Thinking Of Going Camping In Namibia In Winter?
I recently spent 16 days on a full participation camping trip in Namibia with Africa’s Best Adventures, and I loved every minute. (By the way, probably worth mentioning at this stage that this is NOT a sponsored post; I covered all my expenses on this trip.)
The experience of waking up to the roar of lions or watching the sun rise over the sand dunes is not something you will ever forget. Want to know what other incredible highlights you can experience in Namibia, then check out this post.
Why Visit Namibia In The Winter?
During the winter months, from May to October, there is little to no rainfall, and humidity is low. As water sources start to dry up, wildlife will gather around waterholes, so your chance of spotting animals is greater.
I visited in late June / early July. The weather was really pleasant and sunny during the day but not too hot.
The further north you travel, the warmer it got. In Etosha National Park, temperatures rose to 28 degrees Celsius. In the summer, temperatures can go up to 40 degrees in the park!
But it can get very cold at night, even down to freezing.
So, bring your thermal pyjamas and a warm sleeping bag. Fortunately for us, Altis from Africa’s Best Adventures brought along good quality sleeping bags, a blanket, and camp beds.
I wish, though, I had brought thick bed socks with me and a hot water bottle. Yes, it really does get that cold.
Layers, Layers And More Layers
It will be cold first thing in the morning, and you are going to be getting up early. Maybe it’s a long driving day, or you’re off to see the sun rise over the sand dunes or out on a game drive, but those early mornings are chilly.
So, it’s all about the layers. Admittedly, my campmates teased me about wearing up to six layers; the others in our party tended to max out at three and Altis, our guide – well, t-shirts and shorts, whatever the weather.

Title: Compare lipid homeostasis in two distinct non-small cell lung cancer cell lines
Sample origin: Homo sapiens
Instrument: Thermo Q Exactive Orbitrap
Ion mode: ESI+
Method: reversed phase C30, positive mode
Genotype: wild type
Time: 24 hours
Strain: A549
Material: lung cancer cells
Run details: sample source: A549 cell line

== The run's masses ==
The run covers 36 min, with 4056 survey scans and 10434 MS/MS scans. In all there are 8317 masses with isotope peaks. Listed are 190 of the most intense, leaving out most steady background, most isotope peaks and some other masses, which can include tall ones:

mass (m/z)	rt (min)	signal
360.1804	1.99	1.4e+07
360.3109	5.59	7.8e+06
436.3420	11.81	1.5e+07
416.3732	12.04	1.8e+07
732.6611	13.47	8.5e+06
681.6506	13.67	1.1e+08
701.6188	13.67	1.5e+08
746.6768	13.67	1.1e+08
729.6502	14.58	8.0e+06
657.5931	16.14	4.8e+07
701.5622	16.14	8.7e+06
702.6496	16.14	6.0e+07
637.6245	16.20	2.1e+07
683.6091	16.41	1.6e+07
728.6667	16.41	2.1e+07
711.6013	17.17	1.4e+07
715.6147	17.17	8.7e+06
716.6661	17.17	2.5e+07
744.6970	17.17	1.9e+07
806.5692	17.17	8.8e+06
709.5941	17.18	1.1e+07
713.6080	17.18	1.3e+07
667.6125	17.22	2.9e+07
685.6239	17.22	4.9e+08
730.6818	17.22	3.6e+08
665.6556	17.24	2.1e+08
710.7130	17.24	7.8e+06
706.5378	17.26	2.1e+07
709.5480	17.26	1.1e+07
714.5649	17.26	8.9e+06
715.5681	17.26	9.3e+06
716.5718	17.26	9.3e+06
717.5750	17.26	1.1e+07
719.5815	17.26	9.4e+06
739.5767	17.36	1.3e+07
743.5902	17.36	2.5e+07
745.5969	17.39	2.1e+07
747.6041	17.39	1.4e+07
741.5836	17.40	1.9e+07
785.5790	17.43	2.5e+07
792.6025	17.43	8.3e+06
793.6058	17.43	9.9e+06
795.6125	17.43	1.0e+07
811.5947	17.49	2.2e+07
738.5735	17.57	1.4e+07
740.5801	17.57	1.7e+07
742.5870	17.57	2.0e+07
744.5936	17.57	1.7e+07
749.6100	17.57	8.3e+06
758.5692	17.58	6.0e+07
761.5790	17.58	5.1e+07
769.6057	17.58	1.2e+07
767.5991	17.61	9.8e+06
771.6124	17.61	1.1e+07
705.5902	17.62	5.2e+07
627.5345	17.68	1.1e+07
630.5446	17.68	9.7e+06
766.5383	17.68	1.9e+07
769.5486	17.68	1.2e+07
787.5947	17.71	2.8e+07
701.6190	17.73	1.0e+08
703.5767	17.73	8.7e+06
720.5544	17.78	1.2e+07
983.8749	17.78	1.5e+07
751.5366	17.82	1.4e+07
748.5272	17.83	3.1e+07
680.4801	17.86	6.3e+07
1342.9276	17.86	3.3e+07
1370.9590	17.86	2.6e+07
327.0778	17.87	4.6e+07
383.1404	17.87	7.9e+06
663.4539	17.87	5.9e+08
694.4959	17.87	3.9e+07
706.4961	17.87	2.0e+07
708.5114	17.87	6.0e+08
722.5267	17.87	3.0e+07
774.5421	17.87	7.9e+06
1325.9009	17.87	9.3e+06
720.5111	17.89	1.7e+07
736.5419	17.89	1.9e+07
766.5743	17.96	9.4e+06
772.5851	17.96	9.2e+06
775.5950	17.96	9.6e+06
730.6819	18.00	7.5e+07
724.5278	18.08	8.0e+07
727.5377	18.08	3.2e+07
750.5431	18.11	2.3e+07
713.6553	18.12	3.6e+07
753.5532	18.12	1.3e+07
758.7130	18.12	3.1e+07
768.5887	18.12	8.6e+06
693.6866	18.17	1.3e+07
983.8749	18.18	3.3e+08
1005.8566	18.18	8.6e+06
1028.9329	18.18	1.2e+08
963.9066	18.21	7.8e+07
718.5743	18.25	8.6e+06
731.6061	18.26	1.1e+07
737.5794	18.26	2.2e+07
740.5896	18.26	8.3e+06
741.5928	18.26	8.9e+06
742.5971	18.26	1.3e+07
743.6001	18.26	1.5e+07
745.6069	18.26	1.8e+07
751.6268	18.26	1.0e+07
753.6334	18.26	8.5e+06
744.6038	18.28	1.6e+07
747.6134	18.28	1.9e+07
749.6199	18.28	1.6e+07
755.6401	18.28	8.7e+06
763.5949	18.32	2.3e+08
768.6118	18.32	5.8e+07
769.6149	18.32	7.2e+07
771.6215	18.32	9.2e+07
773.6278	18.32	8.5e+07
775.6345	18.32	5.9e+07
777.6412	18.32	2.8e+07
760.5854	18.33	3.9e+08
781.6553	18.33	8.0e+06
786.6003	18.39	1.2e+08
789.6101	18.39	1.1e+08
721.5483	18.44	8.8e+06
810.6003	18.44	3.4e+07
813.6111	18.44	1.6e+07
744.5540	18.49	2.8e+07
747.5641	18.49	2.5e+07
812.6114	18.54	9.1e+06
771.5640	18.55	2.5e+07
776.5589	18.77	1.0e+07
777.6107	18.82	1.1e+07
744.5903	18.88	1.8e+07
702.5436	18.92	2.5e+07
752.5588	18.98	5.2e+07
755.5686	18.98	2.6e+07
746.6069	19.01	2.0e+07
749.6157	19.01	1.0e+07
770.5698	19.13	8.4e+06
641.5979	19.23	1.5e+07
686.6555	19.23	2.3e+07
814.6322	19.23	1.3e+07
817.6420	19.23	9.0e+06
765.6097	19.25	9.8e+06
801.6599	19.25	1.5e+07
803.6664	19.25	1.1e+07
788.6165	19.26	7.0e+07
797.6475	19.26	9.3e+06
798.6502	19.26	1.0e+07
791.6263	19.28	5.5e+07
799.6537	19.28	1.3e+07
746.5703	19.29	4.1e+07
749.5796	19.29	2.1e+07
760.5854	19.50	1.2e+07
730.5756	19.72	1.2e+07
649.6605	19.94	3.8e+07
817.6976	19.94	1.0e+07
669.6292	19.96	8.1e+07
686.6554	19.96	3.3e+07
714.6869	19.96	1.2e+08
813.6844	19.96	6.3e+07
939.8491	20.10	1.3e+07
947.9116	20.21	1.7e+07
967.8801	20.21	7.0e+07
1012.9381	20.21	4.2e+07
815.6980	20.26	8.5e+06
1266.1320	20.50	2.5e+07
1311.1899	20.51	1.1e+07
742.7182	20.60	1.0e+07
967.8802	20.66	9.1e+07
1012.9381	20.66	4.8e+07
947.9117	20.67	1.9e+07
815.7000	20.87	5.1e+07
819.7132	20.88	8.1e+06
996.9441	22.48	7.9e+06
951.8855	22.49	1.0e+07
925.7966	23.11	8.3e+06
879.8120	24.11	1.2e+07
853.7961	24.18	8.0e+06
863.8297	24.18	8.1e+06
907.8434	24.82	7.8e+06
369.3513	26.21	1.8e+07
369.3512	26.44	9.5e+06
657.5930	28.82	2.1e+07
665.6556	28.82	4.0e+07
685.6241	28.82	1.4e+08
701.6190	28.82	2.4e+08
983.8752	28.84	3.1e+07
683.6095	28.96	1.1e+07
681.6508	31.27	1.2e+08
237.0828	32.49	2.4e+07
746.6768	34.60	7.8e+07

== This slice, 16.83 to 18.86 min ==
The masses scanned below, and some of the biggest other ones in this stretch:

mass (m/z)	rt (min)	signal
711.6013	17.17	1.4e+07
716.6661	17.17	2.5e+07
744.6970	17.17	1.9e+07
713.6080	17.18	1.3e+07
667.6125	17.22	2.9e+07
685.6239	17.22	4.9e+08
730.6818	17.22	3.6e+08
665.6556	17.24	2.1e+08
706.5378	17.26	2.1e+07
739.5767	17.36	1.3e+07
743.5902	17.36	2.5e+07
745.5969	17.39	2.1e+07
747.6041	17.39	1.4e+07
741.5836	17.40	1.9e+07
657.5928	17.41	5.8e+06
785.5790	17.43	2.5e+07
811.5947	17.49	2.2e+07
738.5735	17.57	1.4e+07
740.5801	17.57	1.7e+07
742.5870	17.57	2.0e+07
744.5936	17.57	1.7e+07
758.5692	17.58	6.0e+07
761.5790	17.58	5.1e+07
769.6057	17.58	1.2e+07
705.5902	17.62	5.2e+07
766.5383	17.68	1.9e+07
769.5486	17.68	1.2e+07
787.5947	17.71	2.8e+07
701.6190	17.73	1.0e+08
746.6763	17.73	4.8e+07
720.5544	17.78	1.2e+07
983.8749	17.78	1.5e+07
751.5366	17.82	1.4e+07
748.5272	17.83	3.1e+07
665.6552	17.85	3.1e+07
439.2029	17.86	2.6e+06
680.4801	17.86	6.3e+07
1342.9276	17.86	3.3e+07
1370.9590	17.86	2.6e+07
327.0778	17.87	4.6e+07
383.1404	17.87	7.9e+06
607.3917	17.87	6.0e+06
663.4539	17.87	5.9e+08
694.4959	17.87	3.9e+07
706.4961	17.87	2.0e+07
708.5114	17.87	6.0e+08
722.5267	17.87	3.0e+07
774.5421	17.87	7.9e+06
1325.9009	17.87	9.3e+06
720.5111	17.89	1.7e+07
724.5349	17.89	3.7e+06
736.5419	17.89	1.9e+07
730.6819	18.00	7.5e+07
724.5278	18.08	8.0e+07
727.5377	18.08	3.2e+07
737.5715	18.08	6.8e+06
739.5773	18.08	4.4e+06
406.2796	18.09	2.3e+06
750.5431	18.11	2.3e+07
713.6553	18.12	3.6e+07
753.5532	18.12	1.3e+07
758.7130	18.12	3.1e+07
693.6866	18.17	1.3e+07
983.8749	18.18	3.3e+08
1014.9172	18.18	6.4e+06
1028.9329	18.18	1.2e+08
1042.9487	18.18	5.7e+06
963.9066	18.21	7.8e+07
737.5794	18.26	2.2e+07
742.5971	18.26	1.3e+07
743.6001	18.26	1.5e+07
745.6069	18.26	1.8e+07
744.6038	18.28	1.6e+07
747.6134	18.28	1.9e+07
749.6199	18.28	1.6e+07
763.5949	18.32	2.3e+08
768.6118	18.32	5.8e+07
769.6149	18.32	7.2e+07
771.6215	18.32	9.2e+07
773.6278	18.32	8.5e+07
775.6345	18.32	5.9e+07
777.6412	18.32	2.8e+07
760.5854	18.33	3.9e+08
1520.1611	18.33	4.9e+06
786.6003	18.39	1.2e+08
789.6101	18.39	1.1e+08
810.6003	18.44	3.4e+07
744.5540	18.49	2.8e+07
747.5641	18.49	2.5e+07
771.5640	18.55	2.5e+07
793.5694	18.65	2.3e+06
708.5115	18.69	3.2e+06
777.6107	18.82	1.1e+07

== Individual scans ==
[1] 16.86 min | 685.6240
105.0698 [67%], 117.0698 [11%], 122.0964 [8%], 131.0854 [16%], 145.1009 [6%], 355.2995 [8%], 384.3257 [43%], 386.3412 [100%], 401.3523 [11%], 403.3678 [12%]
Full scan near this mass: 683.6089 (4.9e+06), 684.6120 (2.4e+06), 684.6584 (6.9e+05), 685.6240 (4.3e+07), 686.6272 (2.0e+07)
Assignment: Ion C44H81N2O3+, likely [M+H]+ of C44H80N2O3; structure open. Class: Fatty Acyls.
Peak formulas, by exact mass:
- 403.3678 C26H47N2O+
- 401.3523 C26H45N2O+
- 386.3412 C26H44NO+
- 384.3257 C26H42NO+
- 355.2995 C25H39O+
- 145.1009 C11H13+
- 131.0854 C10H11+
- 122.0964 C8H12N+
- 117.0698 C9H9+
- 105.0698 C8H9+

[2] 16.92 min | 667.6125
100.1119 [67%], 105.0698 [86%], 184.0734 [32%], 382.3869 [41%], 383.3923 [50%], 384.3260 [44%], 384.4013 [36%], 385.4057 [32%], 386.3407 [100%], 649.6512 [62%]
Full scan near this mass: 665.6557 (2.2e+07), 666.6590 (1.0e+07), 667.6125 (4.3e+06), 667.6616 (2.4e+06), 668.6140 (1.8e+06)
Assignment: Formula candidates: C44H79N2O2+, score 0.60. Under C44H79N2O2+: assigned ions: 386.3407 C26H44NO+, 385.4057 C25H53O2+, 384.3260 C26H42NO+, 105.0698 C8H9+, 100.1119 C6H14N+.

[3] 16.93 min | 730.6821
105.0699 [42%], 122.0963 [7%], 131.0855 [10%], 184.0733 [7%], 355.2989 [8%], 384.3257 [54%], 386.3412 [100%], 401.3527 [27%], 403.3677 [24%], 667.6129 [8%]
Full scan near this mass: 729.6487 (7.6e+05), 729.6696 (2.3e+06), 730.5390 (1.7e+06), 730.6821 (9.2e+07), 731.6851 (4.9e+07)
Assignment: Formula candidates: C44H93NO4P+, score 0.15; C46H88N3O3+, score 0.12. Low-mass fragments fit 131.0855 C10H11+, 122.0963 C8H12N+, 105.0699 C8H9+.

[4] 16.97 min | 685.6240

But bring thermals, t-shirts, long-sleeve t-shirts, fleece, a jacket, a beanie and gloves!
Campsites In Namibia
Campsites have come a long way, or maybe I was just unlucky in the past. But the camps in Namibia are actually rather nice.
And there is space; even when the sites are full, they don’t feel overcrowded.
Some come with a bar, and some even have swimming pools.
But What About The Bathroom Facilities?
All other campsites had shared facilities, and all, except one, had clean facilities and hot water. And not once did I need to wait to use the facilities. They never even ran out of toilet paper either!!
Not every shower unit has somewhere to place your belongings, so worth bringing a bag or something to hang over the door to stop stuff from getting wet.
A Typical Day On A Camping Tour In Namibia
Most days start early, before or around sunrise, so you can forget about sleeping in. This is the time to pack up the tents, load the car, and move on.
Everyone is expected to participate to enable the smooth running of the trip. This includes assisting with the loading and unloading of the car, putting up and taking down the tents, and helping with food preparation. As I’m the most useless person when it comes to cooking, I did a lot of dishwashing to compensate.
When camping in Namibia, we always arrived before dark to set up the new camp, allowing time to relax with a glass of wine and admire those gorgeous African sunsets.
Top Tip – If there are snorers in the group, wait until they have chosen a spot to set up their tent and then set up yours as far away as possible!
Forget About Late Nights
After an early start and a long day of exploring, and a fabulous meal around the campfire, trust me, you’ll be ready for an early night. Most people were tucked up in their tents by 9 pm.
Bring A Headlight Or Torch
Bringing a headlight or torch when camping in Namibia is a must. You’ll need light in your tent and when going to the bathroom at night.
Tap Water Is Safe To Drink